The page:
Fundamentals Of Object-Oriented Design In UML By Meilir Page-Jones
Posted September 22, 2008 at 10:04 AM by Ben Nadel
Last week, I finally finished reading the Fundamentals Of Object-Oriented Design In UML By Meilir Page-Jones. Clark Valberg suggested this book to me almost a year ago when I was struggling with my Exercise List sample app for object oriented programming in ColdFusion. He said it totally changed the way he thought about object oriented programming. You may have also heard Hal Helms recommend this book; in fact, I believe I even heard that he [Helms] re-reads this book like once a year.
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I don't want you to think that it's taken me a year to read it - it's been a very on-again, off-again relationship. The actual reading took me just a few weeks. To be honest, though, I didn't read all the chapters. The middle section is all about Universal Modeling Language (UML) diagrams, and frankly, that didn't interest me all that much. Right now, I'm fairly satisfied with boxes and lines and some text. Until what's in my head becomes more accurate, I am not sure it matters how accurately I draw it on paper.
The rest of the book is jam packed with great object oriented principles - far more than I could ever absorb in one or two readings. After finishing this book, I can see why a man as brilliant as Hal Helms would reread it a number of times; there's just so much content here.
I feel like my first read through of this book was just to familiarize me with the high level concepts and the vocabulary. There are many terms in this book that I have never heard before in the computer science world. For example:
Connascence - Between software elements A and B, the property by which there is at least one change to A that would necessitate a change to B in order to preserve overall correctness.
Contranascence - Between software elements A and B, a form of connascence in which there is some property of A that must be held different for the corresponding property of B.
Extrinsic - B is extrinsic of A if A can be defined with no notion of B.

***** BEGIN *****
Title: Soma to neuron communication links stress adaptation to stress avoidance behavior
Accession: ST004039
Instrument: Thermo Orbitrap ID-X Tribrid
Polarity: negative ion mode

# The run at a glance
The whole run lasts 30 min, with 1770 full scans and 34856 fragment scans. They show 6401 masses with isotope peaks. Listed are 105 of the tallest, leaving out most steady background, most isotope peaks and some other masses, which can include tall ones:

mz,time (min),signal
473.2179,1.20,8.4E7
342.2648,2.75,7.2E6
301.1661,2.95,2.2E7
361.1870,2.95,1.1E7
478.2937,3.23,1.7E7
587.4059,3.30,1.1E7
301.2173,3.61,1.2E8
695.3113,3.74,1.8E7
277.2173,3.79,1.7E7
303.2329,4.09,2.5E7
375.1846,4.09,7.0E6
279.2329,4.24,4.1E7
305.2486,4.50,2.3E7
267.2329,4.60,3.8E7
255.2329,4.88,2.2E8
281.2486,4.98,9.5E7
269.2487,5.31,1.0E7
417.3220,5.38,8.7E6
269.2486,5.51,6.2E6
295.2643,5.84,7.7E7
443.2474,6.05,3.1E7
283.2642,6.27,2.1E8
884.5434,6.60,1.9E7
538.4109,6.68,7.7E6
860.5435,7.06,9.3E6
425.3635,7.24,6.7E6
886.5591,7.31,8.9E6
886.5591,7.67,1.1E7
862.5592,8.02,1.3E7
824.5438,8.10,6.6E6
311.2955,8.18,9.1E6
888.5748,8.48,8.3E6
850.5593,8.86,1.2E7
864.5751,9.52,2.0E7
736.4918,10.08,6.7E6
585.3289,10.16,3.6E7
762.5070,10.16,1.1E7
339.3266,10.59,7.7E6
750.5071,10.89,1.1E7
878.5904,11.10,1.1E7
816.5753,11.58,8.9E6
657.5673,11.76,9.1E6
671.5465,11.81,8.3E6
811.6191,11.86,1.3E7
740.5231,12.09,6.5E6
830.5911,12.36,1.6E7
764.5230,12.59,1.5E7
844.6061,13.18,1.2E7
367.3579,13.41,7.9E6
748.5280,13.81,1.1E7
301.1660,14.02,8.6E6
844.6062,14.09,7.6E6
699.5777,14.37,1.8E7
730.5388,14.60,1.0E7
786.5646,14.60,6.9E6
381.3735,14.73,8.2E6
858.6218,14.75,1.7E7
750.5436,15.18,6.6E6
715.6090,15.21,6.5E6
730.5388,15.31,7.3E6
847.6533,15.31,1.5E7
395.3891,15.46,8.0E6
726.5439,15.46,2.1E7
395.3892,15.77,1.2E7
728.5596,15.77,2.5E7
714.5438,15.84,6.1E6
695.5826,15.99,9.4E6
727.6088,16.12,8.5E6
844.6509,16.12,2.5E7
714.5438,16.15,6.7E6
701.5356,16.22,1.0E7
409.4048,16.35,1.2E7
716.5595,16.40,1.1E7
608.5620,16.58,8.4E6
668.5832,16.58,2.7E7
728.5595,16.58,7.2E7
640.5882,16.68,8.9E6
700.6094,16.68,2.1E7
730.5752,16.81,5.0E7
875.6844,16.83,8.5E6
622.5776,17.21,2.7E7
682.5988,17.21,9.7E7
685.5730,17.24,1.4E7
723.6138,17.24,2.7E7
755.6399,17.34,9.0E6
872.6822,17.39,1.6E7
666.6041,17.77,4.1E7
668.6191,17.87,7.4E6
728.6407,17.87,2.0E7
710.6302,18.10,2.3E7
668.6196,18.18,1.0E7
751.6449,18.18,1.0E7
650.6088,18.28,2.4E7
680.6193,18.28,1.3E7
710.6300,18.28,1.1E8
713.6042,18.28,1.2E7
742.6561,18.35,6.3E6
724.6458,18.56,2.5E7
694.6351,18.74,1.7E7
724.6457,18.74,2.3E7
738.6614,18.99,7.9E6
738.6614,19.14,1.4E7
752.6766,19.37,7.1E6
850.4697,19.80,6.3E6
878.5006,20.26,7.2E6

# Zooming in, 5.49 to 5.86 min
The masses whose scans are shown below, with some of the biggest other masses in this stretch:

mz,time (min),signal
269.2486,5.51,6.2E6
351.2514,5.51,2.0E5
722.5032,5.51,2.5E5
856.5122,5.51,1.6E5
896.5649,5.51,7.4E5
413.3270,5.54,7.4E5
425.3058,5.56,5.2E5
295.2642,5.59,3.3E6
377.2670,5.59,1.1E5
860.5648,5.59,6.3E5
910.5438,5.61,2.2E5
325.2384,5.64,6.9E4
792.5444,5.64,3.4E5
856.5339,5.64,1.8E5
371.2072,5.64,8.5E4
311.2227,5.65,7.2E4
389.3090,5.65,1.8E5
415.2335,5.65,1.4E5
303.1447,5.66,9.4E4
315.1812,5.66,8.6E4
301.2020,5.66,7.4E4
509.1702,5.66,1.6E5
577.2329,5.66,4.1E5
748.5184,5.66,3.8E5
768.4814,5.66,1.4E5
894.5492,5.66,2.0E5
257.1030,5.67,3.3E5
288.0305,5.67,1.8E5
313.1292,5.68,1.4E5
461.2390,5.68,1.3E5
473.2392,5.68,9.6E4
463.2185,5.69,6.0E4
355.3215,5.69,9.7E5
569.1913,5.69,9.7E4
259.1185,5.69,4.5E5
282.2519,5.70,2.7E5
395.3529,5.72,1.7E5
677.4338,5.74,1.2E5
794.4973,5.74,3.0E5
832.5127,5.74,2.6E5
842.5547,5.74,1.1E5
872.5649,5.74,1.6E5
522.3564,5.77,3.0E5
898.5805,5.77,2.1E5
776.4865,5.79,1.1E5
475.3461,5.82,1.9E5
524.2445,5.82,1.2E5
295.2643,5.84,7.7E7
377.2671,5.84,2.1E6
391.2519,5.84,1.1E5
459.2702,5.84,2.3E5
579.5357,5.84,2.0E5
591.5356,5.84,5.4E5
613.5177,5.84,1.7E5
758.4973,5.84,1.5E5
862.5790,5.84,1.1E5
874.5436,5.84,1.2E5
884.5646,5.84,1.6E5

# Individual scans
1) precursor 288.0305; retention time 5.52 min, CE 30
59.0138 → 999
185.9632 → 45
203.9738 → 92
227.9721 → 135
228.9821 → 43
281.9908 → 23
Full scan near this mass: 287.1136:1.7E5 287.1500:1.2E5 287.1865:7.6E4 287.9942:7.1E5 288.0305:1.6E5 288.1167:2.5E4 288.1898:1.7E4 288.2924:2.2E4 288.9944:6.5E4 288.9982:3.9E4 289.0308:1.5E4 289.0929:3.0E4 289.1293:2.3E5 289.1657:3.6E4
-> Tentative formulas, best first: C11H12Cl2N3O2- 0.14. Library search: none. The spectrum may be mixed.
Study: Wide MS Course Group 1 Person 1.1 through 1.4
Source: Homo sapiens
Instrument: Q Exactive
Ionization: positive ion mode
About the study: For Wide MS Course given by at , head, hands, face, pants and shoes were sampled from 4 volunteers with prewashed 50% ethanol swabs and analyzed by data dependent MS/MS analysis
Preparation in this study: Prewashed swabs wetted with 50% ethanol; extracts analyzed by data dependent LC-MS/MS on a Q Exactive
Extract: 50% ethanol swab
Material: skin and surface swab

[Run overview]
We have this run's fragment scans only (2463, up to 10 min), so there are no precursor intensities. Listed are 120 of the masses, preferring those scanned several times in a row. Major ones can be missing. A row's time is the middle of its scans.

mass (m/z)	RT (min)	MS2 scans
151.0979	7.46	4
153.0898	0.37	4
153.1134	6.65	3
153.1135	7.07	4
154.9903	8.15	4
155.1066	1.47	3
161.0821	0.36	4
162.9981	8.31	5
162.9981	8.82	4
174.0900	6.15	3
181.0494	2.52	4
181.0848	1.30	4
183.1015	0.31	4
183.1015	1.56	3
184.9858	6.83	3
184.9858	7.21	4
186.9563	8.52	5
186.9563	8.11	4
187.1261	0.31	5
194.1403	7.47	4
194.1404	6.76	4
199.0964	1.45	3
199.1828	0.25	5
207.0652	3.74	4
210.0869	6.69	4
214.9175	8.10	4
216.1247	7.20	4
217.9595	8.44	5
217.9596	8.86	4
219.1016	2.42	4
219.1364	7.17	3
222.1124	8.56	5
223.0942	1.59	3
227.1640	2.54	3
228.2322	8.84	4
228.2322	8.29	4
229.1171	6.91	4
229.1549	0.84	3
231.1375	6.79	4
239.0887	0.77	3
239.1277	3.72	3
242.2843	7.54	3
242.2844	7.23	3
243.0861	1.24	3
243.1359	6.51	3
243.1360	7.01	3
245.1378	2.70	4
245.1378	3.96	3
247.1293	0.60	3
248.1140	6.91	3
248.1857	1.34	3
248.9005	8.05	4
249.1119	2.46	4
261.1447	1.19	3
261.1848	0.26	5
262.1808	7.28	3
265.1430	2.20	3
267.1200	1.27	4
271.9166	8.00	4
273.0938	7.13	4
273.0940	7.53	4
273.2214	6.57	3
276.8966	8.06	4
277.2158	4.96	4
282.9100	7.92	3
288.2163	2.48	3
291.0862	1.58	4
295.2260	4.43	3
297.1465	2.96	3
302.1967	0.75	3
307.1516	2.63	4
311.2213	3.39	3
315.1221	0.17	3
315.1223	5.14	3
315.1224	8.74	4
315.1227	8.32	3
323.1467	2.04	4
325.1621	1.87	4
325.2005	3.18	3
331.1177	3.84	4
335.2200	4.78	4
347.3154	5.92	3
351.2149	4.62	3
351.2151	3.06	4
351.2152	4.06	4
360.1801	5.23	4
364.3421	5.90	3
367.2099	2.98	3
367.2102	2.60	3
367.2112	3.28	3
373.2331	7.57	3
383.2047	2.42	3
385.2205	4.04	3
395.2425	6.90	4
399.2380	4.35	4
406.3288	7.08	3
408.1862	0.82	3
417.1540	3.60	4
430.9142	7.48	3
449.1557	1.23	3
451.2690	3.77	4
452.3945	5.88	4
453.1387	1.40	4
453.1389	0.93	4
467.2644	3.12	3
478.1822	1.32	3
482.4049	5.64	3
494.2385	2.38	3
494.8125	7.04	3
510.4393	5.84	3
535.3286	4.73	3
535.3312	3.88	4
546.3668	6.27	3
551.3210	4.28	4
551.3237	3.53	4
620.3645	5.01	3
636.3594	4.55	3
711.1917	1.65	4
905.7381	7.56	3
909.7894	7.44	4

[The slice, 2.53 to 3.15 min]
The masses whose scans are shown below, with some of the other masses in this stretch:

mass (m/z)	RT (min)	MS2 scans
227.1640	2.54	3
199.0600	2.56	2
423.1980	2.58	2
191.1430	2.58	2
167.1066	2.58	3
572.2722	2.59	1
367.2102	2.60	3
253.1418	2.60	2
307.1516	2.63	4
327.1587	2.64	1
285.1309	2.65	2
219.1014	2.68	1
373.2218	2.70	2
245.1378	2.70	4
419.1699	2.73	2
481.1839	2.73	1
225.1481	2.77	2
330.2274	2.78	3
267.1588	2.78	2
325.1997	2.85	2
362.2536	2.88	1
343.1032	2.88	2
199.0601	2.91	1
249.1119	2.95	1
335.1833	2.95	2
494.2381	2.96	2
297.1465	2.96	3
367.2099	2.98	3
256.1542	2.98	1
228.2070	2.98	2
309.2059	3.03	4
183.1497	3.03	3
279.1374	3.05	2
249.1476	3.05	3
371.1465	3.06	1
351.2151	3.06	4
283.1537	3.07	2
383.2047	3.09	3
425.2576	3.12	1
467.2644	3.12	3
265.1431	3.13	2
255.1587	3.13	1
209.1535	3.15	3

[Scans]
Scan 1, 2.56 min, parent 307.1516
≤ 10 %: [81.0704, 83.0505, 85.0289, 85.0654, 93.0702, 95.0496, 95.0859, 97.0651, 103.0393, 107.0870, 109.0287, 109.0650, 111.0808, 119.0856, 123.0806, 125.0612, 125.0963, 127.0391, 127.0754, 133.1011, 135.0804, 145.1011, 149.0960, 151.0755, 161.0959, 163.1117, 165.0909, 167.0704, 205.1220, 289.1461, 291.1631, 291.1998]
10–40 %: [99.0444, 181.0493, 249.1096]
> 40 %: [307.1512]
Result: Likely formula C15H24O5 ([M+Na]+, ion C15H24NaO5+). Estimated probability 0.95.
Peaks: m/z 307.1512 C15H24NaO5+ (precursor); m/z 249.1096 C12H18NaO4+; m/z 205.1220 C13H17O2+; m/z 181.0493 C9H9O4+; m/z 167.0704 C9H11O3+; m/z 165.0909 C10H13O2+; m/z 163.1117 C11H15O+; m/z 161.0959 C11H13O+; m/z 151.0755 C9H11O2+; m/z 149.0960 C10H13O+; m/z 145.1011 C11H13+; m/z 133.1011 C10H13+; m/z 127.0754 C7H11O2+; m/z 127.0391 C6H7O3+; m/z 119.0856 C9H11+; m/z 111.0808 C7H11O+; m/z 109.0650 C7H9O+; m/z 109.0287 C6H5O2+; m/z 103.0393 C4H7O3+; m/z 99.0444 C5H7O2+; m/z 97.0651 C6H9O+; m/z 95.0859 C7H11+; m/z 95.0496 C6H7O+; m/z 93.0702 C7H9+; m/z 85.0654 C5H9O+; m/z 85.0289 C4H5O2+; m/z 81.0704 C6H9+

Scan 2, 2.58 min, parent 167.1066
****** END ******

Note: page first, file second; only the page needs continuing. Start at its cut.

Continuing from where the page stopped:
None of these concepts are difficult to understand on their own; but, after learning so many new concepts in a row, it becomes hard to follow conversations about them. I think what I need to do is study the Glossary a bit, then go back through the book chapter by chapter. At the end of each chapter, I should probably write a little summary about what it meant, but in my own words. I had to do this in 4th grade English class... and it done worked out pretty good for me then. That in and of itself might make a kind of interesting blog series, not unlike Sammy Larbi's series on Chad Fowler's, "My Job Went to India."
While I cannot yet grasp all the value that this book has to offer, I can definitely see that it is and will be a book that I recommend to people. More to come....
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It is indeed an amazing book. Like Hal, I reread it on a regular basis (along with The Pragmatic Programmer).
Yeah, I'll definitely have to put that into regular rotation.
One of my favorite in OO A/D is Craig Larman "Applying UML and Patterns". I have to check out this one to..
Reading it again, years later, it really made me think about object inheritance and coupling / encapsulation:
Still too much of the book is a bit over my head, but taking away a bit more each time.
That said, I'm currently reading a book, "Object Thinking," by David West. The deep philosophical nature and object anthropomorphization found in Object Thinking makes "Fundamentals" feel like a walk in the park :D